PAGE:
Girl with a Pearl Earring is stuffy to a fault, no matter how many shots of Scarlett Johansson's pout director Peter Webber can fit in, and the final tally falls somewhere between the best of Merchant Ivory and the worst of Merchant Ivory. Which is to say this: It is a well-made but nonetheless empty and, quite often, outright dull affair. (Bradley Steinbacher) City Center 12, Fox Tower 10, Movies on TV

* Jaques and Julia Cooking at Home
Pix Patisserie presents episodes of the popular cooking show as part of their FREE Tuesday night screening series. Cooking shows are perfect Tuesday night entertainment as they are extremely relaxing, yet highly entertaining. Pix Patisserie

* Lessons Under the Sun
Forty minutes highlighting the conditions in rural Afghanistan, concentrating on the poor education system. La Palabra Cafe Press

A Meaty McMeat DVD Release
Animated boy humor; farts, human organs, and poop. The Know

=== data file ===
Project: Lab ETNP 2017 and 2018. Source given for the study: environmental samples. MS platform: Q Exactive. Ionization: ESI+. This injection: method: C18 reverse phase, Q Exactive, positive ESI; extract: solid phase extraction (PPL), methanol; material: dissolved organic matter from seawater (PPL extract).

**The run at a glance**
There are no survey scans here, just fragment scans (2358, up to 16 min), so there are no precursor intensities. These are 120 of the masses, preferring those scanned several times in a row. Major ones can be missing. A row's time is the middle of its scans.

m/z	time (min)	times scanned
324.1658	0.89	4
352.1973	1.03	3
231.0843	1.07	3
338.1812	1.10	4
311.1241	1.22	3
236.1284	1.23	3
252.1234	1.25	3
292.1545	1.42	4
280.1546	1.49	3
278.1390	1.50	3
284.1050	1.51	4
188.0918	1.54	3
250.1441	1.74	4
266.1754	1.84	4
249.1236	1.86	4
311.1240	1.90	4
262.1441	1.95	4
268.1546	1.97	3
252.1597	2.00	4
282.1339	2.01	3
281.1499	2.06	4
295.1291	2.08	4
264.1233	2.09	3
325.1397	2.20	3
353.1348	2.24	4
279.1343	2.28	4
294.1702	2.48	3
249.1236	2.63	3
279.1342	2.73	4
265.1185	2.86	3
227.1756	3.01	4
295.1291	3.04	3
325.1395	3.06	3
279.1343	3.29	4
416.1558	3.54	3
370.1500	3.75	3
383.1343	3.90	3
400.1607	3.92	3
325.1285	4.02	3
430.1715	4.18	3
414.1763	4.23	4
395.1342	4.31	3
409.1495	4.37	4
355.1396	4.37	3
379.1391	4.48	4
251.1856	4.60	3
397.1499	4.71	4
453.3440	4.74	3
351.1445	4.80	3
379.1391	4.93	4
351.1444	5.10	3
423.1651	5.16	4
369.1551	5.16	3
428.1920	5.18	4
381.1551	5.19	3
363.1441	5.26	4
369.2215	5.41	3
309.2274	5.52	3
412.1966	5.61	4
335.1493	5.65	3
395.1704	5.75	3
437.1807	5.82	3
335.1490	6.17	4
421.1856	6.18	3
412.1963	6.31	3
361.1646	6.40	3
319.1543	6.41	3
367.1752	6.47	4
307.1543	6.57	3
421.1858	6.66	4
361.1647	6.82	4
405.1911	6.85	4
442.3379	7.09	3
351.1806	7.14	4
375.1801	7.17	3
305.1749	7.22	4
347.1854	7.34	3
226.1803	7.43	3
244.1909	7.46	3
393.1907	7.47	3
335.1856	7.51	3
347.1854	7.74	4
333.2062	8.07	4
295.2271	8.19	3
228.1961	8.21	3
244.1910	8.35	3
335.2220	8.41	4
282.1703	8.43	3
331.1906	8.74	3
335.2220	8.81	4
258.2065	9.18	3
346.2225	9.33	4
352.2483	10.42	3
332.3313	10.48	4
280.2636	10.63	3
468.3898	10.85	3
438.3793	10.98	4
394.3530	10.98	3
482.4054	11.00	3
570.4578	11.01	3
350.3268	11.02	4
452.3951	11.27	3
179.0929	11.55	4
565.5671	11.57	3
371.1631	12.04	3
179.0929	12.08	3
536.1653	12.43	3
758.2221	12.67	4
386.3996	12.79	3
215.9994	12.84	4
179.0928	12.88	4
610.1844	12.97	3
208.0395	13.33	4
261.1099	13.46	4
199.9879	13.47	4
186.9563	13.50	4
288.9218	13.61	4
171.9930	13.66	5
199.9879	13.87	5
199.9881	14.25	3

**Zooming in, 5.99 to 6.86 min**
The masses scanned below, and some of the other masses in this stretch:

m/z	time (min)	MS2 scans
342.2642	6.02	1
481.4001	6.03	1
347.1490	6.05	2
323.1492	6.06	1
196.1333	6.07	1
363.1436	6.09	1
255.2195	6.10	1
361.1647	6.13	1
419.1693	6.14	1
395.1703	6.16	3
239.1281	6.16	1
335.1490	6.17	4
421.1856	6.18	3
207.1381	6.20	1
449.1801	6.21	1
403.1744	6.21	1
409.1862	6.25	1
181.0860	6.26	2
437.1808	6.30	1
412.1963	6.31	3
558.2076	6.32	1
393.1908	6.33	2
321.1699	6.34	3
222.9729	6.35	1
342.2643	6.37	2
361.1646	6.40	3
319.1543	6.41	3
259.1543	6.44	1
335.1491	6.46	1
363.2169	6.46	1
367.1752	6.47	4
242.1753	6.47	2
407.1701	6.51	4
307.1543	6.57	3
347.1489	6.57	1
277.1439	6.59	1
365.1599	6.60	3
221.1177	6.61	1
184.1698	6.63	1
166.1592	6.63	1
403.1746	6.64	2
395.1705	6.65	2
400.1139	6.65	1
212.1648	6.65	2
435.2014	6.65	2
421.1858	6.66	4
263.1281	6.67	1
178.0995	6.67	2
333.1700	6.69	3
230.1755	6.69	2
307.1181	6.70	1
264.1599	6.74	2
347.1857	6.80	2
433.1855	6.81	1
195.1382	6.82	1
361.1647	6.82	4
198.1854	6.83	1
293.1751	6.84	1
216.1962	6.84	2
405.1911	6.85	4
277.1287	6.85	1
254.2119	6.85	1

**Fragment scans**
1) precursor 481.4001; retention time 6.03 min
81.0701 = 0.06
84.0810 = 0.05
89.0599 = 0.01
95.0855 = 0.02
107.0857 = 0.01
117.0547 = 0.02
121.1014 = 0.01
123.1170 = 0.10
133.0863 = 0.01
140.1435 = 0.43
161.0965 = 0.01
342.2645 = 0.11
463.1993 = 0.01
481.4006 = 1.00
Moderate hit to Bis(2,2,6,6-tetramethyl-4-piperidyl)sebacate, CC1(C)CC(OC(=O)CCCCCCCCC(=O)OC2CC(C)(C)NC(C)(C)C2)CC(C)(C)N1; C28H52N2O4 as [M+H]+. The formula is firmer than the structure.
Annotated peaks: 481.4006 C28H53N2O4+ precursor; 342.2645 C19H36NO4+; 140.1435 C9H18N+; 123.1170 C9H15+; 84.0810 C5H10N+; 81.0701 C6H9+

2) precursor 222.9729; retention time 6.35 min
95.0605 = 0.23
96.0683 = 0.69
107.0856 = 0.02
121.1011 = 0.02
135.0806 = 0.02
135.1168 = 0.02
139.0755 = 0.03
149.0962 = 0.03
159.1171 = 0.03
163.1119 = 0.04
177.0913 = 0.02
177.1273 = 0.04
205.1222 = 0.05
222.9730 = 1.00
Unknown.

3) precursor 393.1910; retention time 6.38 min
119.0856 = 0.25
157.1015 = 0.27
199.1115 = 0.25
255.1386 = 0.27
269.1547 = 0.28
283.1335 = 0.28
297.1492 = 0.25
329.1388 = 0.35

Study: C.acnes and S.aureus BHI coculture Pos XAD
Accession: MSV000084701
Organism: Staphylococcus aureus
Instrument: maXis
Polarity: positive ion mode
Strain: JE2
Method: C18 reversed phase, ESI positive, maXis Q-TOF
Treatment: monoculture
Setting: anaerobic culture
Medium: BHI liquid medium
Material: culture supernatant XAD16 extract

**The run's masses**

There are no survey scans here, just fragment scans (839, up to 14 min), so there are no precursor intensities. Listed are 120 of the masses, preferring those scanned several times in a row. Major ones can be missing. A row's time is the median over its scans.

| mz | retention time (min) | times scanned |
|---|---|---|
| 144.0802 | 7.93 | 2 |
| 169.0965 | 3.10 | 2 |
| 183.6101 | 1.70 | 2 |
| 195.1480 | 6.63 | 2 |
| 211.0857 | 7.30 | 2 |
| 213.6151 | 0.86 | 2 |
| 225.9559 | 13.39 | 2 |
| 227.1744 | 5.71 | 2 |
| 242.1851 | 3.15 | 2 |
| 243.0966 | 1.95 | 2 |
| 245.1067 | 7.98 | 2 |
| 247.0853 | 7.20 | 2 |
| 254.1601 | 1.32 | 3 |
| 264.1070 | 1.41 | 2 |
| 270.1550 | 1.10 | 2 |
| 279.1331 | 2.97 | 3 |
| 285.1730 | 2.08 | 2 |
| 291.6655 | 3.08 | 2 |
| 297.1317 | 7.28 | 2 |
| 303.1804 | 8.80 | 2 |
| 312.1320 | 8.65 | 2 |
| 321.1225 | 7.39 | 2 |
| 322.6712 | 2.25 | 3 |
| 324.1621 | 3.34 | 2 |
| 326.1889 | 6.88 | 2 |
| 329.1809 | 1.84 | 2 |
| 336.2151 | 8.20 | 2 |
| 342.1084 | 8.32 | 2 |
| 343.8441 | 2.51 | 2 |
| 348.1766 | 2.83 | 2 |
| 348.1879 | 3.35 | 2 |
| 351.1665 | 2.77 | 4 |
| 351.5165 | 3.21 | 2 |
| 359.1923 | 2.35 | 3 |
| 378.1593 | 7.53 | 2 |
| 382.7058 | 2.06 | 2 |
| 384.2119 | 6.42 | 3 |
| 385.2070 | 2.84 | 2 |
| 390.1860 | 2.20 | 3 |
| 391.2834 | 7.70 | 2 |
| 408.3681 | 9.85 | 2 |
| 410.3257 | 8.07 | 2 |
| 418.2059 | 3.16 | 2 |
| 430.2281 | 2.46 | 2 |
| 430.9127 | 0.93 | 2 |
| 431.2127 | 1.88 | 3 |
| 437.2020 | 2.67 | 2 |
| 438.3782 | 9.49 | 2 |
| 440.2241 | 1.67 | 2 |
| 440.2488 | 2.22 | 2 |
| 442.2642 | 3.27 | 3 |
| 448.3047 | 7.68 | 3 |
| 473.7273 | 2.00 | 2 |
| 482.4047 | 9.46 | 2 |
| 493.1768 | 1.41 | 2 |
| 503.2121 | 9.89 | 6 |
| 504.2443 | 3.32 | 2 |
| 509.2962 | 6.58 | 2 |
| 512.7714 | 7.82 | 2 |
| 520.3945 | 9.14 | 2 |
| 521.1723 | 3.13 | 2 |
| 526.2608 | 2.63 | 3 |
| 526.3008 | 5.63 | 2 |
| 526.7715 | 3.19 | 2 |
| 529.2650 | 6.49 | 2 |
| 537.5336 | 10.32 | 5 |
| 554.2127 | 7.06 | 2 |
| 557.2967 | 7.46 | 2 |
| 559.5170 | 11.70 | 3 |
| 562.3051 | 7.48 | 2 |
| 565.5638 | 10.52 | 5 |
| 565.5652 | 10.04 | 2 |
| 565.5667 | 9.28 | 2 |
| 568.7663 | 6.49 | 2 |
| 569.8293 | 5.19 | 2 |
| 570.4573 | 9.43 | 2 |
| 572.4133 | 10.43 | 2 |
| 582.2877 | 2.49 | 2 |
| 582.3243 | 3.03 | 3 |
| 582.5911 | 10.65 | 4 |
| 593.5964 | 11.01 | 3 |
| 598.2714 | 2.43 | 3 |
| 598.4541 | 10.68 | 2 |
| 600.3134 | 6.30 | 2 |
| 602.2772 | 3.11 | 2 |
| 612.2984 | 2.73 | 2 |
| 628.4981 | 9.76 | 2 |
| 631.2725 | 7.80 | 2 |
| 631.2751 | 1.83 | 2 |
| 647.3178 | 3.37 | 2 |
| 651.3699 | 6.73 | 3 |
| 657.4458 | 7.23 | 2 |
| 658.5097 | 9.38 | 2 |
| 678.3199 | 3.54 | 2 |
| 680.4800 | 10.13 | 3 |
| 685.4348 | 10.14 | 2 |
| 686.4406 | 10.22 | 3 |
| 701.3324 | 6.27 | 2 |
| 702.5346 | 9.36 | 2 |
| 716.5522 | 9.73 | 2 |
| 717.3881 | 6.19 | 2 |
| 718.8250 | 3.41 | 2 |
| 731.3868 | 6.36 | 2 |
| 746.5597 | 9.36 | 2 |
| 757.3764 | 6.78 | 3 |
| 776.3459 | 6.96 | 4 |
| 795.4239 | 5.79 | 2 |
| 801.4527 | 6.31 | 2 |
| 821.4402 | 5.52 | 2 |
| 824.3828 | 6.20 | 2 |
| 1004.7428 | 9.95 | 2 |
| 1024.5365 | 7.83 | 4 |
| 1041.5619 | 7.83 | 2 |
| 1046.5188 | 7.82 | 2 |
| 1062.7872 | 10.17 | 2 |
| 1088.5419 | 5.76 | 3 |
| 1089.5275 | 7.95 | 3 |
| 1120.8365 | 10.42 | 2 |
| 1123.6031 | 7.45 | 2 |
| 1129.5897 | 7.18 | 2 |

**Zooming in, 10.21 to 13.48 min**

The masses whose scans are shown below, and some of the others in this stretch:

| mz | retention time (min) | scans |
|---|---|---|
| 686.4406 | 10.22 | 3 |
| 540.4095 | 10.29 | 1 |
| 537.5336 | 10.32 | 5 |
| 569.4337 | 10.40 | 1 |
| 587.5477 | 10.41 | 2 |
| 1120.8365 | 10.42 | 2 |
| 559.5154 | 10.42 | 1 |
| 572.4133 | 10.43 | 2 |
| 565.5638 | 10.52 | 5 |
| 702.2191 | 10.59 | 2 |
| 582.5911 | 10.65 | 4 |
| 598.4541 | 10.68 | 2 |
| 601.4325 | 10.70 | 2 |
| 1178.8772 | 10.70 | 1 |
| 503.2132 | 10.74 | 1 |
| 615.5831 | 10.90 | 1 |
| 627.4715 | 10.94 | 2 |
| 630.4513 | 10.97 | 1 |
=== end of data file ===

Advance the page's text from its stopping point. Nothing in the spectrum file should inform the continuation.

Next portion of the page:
The U.S. hockey team upsetting the seemingly indestructible Soviets at the 1980 Olympics was truly one of the great moments in sports, when politics, teamwork and pride all meet in one supernova nexus. A chimpanzee with a camcorder and 20 guys on skates could make an exciting film based on the true story. But Disney nearly blows it. Long drawn-out moments where players wrap their sticks or stare blankly at the ice rinks hardly substitute for the raw emotions. Moreover, Disney's nod to the historical context is so dismissive it is insulting to a third-grader. Please! Showing one headline about the Soviet's invasion into Afghanistan hardly imports the fear and hatred of the Cold War. Go back to the Mighty Ducks, Disney! (Phil Busse) Regal Cinemas, etc.

* Monster
In an amazing feat, Charlize Theron not only manages to look like complete crap, she does a spectacular job of playing notorious serial killer Aileen Wuornos. Mimicking her telltale mannerisms perfectly, Theron plays the part with total believability. Her performance--and the smart direction of the film--evoke sympathy, anger, disgust, and an overwhelming emptiness. Granted, seeing a movie about a woman whose life went from child abuse to prostitution to rape to murder to betrayal by her lover to execution isn't a fun time; but it effectively makes you ponder the immense good and evil in humanity, and quite possibly, it will make you cry. (Katie Shimer) City Center 12, Evergreen Parkway, Fox Tower 10, Lloyd Cinemas, Roseway Theatre